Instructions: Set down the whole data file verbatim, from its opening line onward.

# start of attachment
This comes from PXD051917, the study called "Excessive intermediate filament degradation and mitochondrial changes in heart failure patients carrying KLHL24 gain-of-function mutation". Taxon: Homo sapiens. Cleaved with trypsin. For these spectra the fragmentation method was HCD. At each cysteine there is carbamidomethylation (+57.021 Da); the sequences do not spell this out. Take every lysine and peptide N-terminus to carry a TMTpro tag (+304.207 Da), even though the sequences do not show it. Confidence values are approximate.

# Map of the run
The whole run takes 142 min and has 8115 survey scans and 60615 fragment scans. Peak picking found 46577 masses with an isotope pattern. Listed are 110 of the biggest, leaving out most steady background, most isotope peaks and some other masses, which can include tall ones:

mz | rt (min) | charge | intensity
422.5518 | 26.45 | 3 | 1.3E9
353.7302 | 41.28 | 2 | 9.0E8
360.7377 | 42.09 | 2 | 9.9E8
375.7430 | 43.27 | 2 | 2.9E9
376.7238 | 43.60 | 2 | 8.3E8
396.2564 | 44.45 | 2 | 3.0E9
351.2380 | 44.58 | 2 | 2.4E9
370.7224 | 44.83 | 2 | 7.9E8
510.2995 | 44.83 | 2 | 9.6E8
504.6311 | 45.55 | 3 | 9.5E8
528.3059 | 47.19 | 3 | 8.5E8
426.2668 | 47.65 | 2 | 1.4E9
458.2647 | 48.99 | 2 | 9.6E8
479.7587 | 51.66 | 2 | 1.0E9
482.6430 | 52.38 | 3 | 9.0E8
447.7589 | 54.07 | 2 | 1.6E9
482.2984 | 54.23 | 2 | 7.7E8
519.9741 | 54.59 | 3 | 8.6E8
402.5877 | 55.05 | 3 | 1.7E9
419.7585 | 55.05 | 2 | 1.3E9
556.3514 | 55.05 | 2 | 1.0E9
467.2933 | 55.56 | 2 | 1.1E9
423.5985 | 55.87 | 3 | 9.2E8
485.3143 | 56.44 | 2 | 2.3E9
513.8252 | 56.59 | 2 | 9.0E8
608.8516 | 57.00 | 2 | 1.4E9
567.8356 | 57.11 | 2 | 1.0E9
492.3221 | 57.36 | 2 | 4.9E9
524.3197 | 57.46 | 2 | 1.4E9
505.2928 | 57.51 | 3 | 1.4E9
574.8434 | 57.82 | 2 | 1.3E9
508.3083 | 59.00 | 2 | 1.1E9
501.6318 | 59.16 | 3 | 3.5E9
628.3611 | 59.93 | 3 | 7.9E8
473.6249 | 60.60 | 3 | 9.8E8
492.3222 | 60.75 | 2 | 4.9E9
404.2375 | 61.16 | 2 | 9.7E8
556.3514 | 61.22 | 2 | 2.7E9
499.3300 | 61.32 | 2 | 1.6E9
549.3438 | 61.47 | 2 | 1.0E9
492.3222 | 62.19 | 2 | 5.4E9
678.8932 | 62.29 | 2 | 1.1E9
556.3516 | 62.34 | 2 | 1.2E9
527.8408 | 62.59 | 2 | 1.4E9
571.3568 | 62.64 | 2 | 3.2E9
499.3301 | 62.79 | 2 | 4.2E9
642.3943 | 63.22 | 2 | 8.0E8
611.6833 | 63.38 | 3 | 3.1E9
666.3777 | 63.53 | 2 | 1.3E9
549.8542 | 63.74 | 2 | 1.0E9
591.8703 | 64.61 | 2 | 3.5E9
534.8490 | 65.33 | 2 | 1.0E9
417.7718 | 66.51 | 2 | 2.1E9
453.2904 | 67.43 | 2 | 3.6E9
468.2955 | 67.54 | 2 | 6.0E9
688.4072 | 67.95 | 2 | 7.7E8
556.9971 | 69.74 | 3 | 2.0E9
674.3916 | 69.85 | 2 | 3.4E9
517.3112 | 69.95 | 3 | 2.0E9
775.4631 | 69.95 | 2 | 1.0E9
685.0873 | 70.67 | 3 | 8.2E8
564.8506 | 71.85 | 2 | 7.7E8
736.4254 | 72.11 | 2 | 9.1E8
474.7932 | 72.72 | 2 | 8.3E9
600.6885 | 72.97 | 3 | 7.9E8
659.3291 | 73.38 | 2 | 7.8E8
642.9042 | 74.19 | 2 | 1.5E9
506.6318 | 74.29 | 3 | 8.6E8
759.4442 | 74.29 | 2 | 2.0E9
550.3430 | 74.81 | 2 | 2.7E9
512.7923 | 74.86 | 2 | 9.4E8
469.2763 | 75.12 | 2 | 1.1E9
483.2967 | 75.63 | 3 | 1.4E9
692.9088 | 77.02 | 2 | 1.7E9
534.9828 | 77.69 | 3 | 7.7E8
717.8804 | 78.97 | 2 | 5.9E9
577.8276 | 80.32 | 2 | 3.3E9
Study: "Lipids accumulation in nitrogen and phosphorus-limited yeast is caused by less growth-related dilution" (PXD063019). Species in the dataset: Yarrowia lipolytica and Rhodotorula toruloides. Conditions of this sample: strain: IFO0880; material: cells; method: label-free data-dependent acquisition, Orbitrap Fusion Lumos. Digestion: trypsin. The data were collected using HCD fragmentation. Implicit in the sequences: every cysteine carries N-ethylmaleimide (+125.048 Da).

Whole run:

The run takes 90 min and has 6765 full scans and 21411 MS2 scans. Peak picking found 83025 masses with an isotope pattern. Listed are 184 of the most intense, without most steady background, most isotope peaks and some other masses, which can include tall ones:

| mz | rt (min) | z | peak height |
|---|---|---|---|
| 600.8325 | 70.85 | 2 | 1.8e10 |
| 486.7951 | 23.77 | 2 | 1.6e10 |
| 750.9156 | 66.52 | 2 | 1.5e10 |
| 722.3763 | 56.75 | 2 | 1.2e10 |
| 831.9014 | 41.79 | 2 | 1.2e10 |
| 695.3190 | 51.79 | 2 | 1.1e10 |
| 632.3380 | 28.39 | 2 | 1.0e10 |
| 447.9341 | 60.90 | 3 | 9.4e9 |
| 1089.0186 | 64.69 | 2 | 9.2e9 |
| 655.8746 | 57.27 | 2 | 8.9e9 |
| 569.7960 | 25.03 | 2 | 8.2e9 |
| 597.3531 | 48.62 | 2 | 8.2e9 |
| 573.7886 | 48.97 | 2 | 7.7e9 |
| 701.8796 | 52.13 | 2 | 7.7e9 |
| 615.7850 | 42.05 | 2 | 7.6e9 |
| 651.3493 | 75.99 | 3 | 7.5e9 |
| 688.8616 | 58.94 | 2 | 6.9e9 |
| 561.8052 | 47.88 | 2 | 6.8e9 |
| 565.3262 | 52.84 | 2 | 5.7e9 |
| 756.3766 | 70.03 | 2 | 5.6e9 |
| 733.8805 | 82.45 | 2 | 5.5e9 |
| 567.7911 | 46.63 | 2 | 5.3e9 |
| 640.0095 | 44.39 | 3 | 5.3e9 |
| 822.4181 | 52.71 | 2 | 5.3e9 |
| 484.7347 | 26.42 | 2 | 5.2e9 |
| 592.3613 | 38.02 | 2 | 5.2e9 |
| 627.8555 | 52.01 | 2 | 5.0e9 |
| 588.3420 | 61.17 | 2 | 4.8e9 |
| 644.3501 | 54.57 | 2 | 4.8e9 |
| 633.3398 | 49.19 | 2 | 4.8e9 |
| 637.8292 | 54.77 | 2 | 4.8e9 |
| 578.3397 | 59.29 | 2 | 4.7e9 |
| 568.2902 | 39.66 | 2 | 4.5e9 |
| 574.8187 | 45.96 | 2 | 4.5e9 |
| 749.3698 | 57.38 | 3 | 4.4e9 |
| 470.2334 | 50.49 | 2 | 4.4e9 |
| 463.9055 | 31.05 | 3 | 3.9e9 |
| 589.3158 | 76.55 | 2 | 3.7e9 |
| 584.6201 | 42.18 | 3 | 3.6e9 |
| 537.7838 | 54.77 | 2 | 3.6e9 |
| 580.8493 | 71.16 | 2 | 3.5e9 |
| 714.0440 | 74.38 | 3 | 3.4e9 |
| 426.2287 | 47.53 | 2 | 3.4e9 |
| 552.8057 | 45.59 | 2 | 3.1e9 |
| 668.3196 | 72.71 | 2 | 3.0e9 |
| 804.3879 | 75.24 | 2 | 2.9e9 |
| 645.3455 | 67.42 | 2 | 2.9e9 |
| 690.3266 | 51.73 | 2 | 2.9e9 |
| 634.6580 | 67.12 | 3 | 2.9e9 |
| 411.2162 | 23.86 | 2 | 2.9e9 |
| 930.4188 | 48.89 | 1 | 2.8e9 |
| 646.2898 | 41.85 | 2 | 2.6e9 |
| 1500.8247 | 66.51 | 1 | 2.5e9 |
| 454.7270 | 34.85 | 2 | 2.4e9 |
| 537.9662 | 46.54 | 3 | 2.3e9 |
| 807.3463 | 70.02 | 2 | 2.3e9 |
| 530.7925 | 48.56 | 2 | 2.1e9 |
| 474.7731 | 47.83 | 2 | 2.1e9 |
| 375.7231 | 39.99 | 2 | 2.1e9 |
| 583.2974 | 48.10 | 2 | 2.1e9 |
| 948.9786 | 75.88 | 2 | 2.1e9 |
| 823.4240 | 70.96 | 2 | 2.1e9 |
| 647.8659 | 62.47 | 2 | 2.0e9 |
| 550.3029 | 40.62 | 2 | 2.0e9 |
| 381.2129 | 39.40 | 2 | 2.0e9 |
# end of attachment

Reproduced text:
This comes from PXD051917, the study called "Excessive intermediate filament degradation and mitochondrial changes in heart failure patients carrying KLHL24 gain-of-function mutation". Taxon: Homo sapiens. Cleaved with trypsin. For these spectra the fragmentation method was HCD. At each cysteine there is carbamidomethylation (+57.021 Da); the sequences do not spell this out. Take every lysine and peptide N-terminus to carry a TMTpro tag (+304.207 Da), even though the sequences do not show it. Confidence values are approximate.

# Map of the run
The whole run takes 142 min and has 8115 survey scans and 60615 fragment scans. Peak picking found 46577 masses with an isotope pattern. Listed are 110 of the biggest, leaving out most steady background, most isotope peaks and some other masses, which can include tall ones:

mz | rt (min) | charge | intensity
422.5518 | 26.45 | 3 | 1.3E9
353.7302 | 41.28 | 2 | 9.0E8
360.7377 | 42.09 | 2 | 9.9E8
375.7430 | 43.27 | 2 | 2.9E9
376.7238 | 43.60 | 2 | 8.3E8
396.2564 | 44.45 | 2 | 3.0E9
351.2380 | 44.58 | 2 | 2.4E9
370.7224 | 44.83 | 2 | 7.9E8
510.2995 | 44.83 | 2 | 9.6E8
504.6311 | 45.55 | 3 | 9.5E8
528.3059 | 47.19 | 3 | 8.5E8
426.2668 | 47.65 | 2 | 1.4E9
458.2647 | 48.99 | 2 | 9.6E8
479.7587 | 51.66 | 2 | 1.0E9
482.6430 | 52.38 | 3 | 9.0E8
447.7589 | 54.07 | 2 | 1.6E9
482.2984 | 54.23 | 2 | 7.7E8
519.9741 | 54.59 | 3 | 8.6E8
402.5877 | 55.05 | 3 | 1.7E9
419.7585 | 55.05 | 2 | 1.3E9
556.3514 | 55.05 | 2 | 1.0E9
467.2933 | 55.56 | 2 | 1.1E9
423.5985 | 55.87 | 3 | 9.2E8
485.3143 | 56.44 | 2 | 2.3E9
513.8252 | 56.59 | 2 | 9.0E8
608.8516 | 57.00 | 2 | 1.4E9
567.8356 | 57.11 | 2 | 1.0E9
492.3221 | 57.36 | 2 | 4.9E9
524.3197 | 57.46 | 2 | 1.4E9
505.2928 | 57.51 | 3 | 1.4E9
574.8434 | 57.82 | 2 | 1.3E9
508.3083 | 59.00 | 2 | 1.1E9
501.6318 | 59.16 | 3 | 3.5E9
628.3611 | 59.93 | 3 | 7.9E8
473.6249 | 60.60 | 3 | 9.8E8
492.3222 | 60.75 | 2 | 4.9E9
404.2375 | 61.16 | 2 | 9.7E8
556.3514 | 61.22 | 2 | 2.7E9
499.3300 | 61.32 | 2 | 1.6E9
549.3438 | 61.47 | 2 | 1.0E9
492.3222 | 62.19 | 2 | 5.4E9
678.8932 | 62.29 | 2 | 1.1E9
556.3516 | 62.34 | 2 | 1.2E9
527.8408 | 62.59 | 2 | 1.4E9
571.3568 | 62.64 | 2 | 3.2E9
499.3301 | 62.79 | 2 | 4.2E9
642.3943 | 63.22 | 2 | 8.0E8
611.6833 | 63.38 | 3 | 3.1E9
666.3777 | 63.53 | 2 | 1.3E9
549.8542 | 63.74 | 2 | 1.0E9
591.8703 | 64.61 | 2 | 3.5E9
534.8490 | 65.33 | 2 | 1.0E9
417.7718 | 66.51 | 2 | 2.1E9
453.2904 | 67.43 | 2 | 3.6E9
468.2955 | 67.54 | 2 | 6.0E9
688.4072 | 67.95 | 2 | 7.7E8
556.9971 | 69.74 | 3 | 2.0E9
674.3916 | 69.85 | 2 | 3.4E9
517.3112 | 69.95 | 3 | 2.0E9
775.4631 | 69.95 | 2 | 1.0E9
685.0873 | 70.67 | 3 | 8.2E8
564.8506 | 71.85 | 2 | 7.7E8
736.4254 | 72.11 | 2 | 9.1E8
474.7932 | 72.72 | 2 | 8.3E9
600.6885 | 72.97 | 3 | 7.9E8
659.3291 | 73.38 | 2 | 7.8E8
642.9042 | 74.19 | 2 | 1.5E9
506.6318 | 74.29 | 3 | 8.6E8
759.4442 | 74.29 | 2 | 2.0E9
550.3430 | 74.81 | 2 | 2.7E9
512.7923 | 74.86 | 2 | 9.4E8
469.2763 | 75.12 | 2 | 1.1E9
483.2967 | 75.63 | 3 | 1.4E9
692.9088 | 77.02 | 2 | 1.7E9
534.9828 | 77.69 | 3 | 7.7E8
717.8804 | 78.97 | 2 | 5.9E9
577.8276 | 80.32 | 2 | 3.3E9
Study: "Lipids accumulation in nitrogen and phosphorus-limited yeast is caused by less growth-related dilution" (PXD063019). Species in the dataset: Yarrowia lipolytica and Rhodotorula toruloides. Conditions of this sample: strain: IFO0880; material: cells; method: label-free data-dependent acquisition, Orbitrap Fusion Lumos. Digestion: trypsin. The data were collected using HCD fragmentation. Implicit in the sequences: every cysteine carries N-ethylmaleimide (+125.048 Da).

Whole run:

The run takes 90 min and has 6765 full scans and 21411 MS2 scans. Peak picking found 83025 masses with an isotope pattern. Listed are 184 of the most intense, without most steady background, most isotope peaks and some other masses, which can include tall ones:

| mz | rt (min) | z | peak height |
|---|---|---|---|
| 600.8325 | 70.85 | 2 | 1.8e10 |
| 486.7951 | 23.77 | 2 | 1.6e10 |
| 750.9156 | 66.52 | 2 | 1.5e10 |
| 722.3763 | 56.75 | 2 | 1.2e10 |
| 831.9014 | 41.79 | 2 | 1.2e10 |
| 695.3190 | 51.79 | 2 | 1.1e10 |
| 632.3380 | 28.39 | 2 | 1.0e10 |
| 447.9341 | 60.90 | 3 | 9.4e9 |
| 1089.0186 | 64.69 | 2 | 9.2e9 |
| 655.8746 | 57.27 | 2 | 8.9e9 |
| 569.7960 | 25.03 | 2 | 8.2e9 |
| 597.3531 | 48.62 | 2 | 8.2e9 |
| 573.7886 | 48.97 | 2 | 7.7e9 |
| 701.8796 | 52.13 | 2 | 7.7e9 |
| 615.7850 | 42.05 | 2 | 7.6e9 |
| 651.3493 | 75.99 | 3 | 7.5e9 |
| 688.8616 | 58.94 | 2 | 6.9e9 |
| 561.8052 | 47.88 | 2 | 6.8e9 |
| 565.3262 | 52.84 | 2 | 5.7e9 |
| 756.3766 | 70.03 | 2 | 5.6e9 |
| 733.8805 | 82.45 | 2 | 5.5e9 |
| 567.7911 | 46.63 | 2 | 5.3e9 |
| 640.0095 | 44.39 | 3 | 5.3e9 |
| 822.4181 | 52.71 | 2 | 5.3e9 |
| 484.7347 | 26.42 | 2 | 5.2e9 |
| 592.3613 | 38.02 | 2 | 5.2e9 |
| 627.8555 | 52.01 | 2 | 5.0e9 |
| 588.3420 | 61.17 | 2 | 4.8e9 |
| 644.3501 | 54.57 | 2 | 4.8e9 |
| 633.3398 | 49.19 | 2 | 4.8e9 |
| 637.8292 | 54.77 | 2 | 4.8e9 |
| 578.3397 | 59.29 | 2 | 4.7e9 |
| 568.2902 | 39.66 | 2 | 4.5e9 |
| 574.8187 | 45.96 | 2 | 4.5e9 |
| 749.3698 | 57.38 | 3 | 4.4e9 |
| 470.2334 | 50.49 | 2 | 4.4e9 |
| 463.9055 | 31.05 | 3 | 3.9e9 |
| 589.3158 | 76.55 | 2 | 3.7e9 |
| 584.6201 | 42.18 | 3 | 3.6e9 |
| 537.7838 | 54.77 | 2 | 3.6e9 |
| 580.8493 | 71.16 | 2 | 3.5e9 |
| 714.0440 | 74.38 | 3 | 3.4e9 |
| 426.2287 | 47.53 | 2 | 3.4e9 |
| 552.8057 | 45.59 | 2 | 3.1e9 |
| 668.3196 | 72.71 | 2 | 3.0e9 |
| 804.3879 | 75.24 | 2 | 2.9e9 |
| 645.3455 | 67.42 | 2 | 2.9e9 |
| 690.3266 | 51.73 | 2 | 2.9e9 |
| 634.6580 | 67.12 | 3 | 2.9e9 |
| 411.2162 | 23.86 | 2 | 2.9e9 |
| 930.4188 | 48.89 | 1 | 2.8e9 |
| 646.2898 | 41.85 | 2 | 2.6e9 |
| 1500.8247 | 66.51 | 1 | 2.5e9 |
| 454.7270 | 34.85 | 2 | 2.4e9 |
| 537.9662 | 46.54 | 3 | 2.3e9 |
| 807.3463 | 70.02 | 2 | 2.3e9 |
| 530.7925 | 48.56 | 2 | 2.1e9 |
| 474.7731 | 47.83 | 2 | 2.1e9 |
| 375.7231 | 39.99 | 2 | 2.1e9 |
| 583.2974 | 48.10 | 2 | 2.1e9 |
| 948.9786 | 75.88 | 2 | 2.1e9 |
| 823.4240 | 70.96 | 2 | 2.1e9 |
| 647.8659 | 62.47 | 2 | 2.0e9 |
| 550.3029 | 40.62 | 2 | 2.0e9 |
| 381.2129 | 39.40 | 2 | 2.0e9 |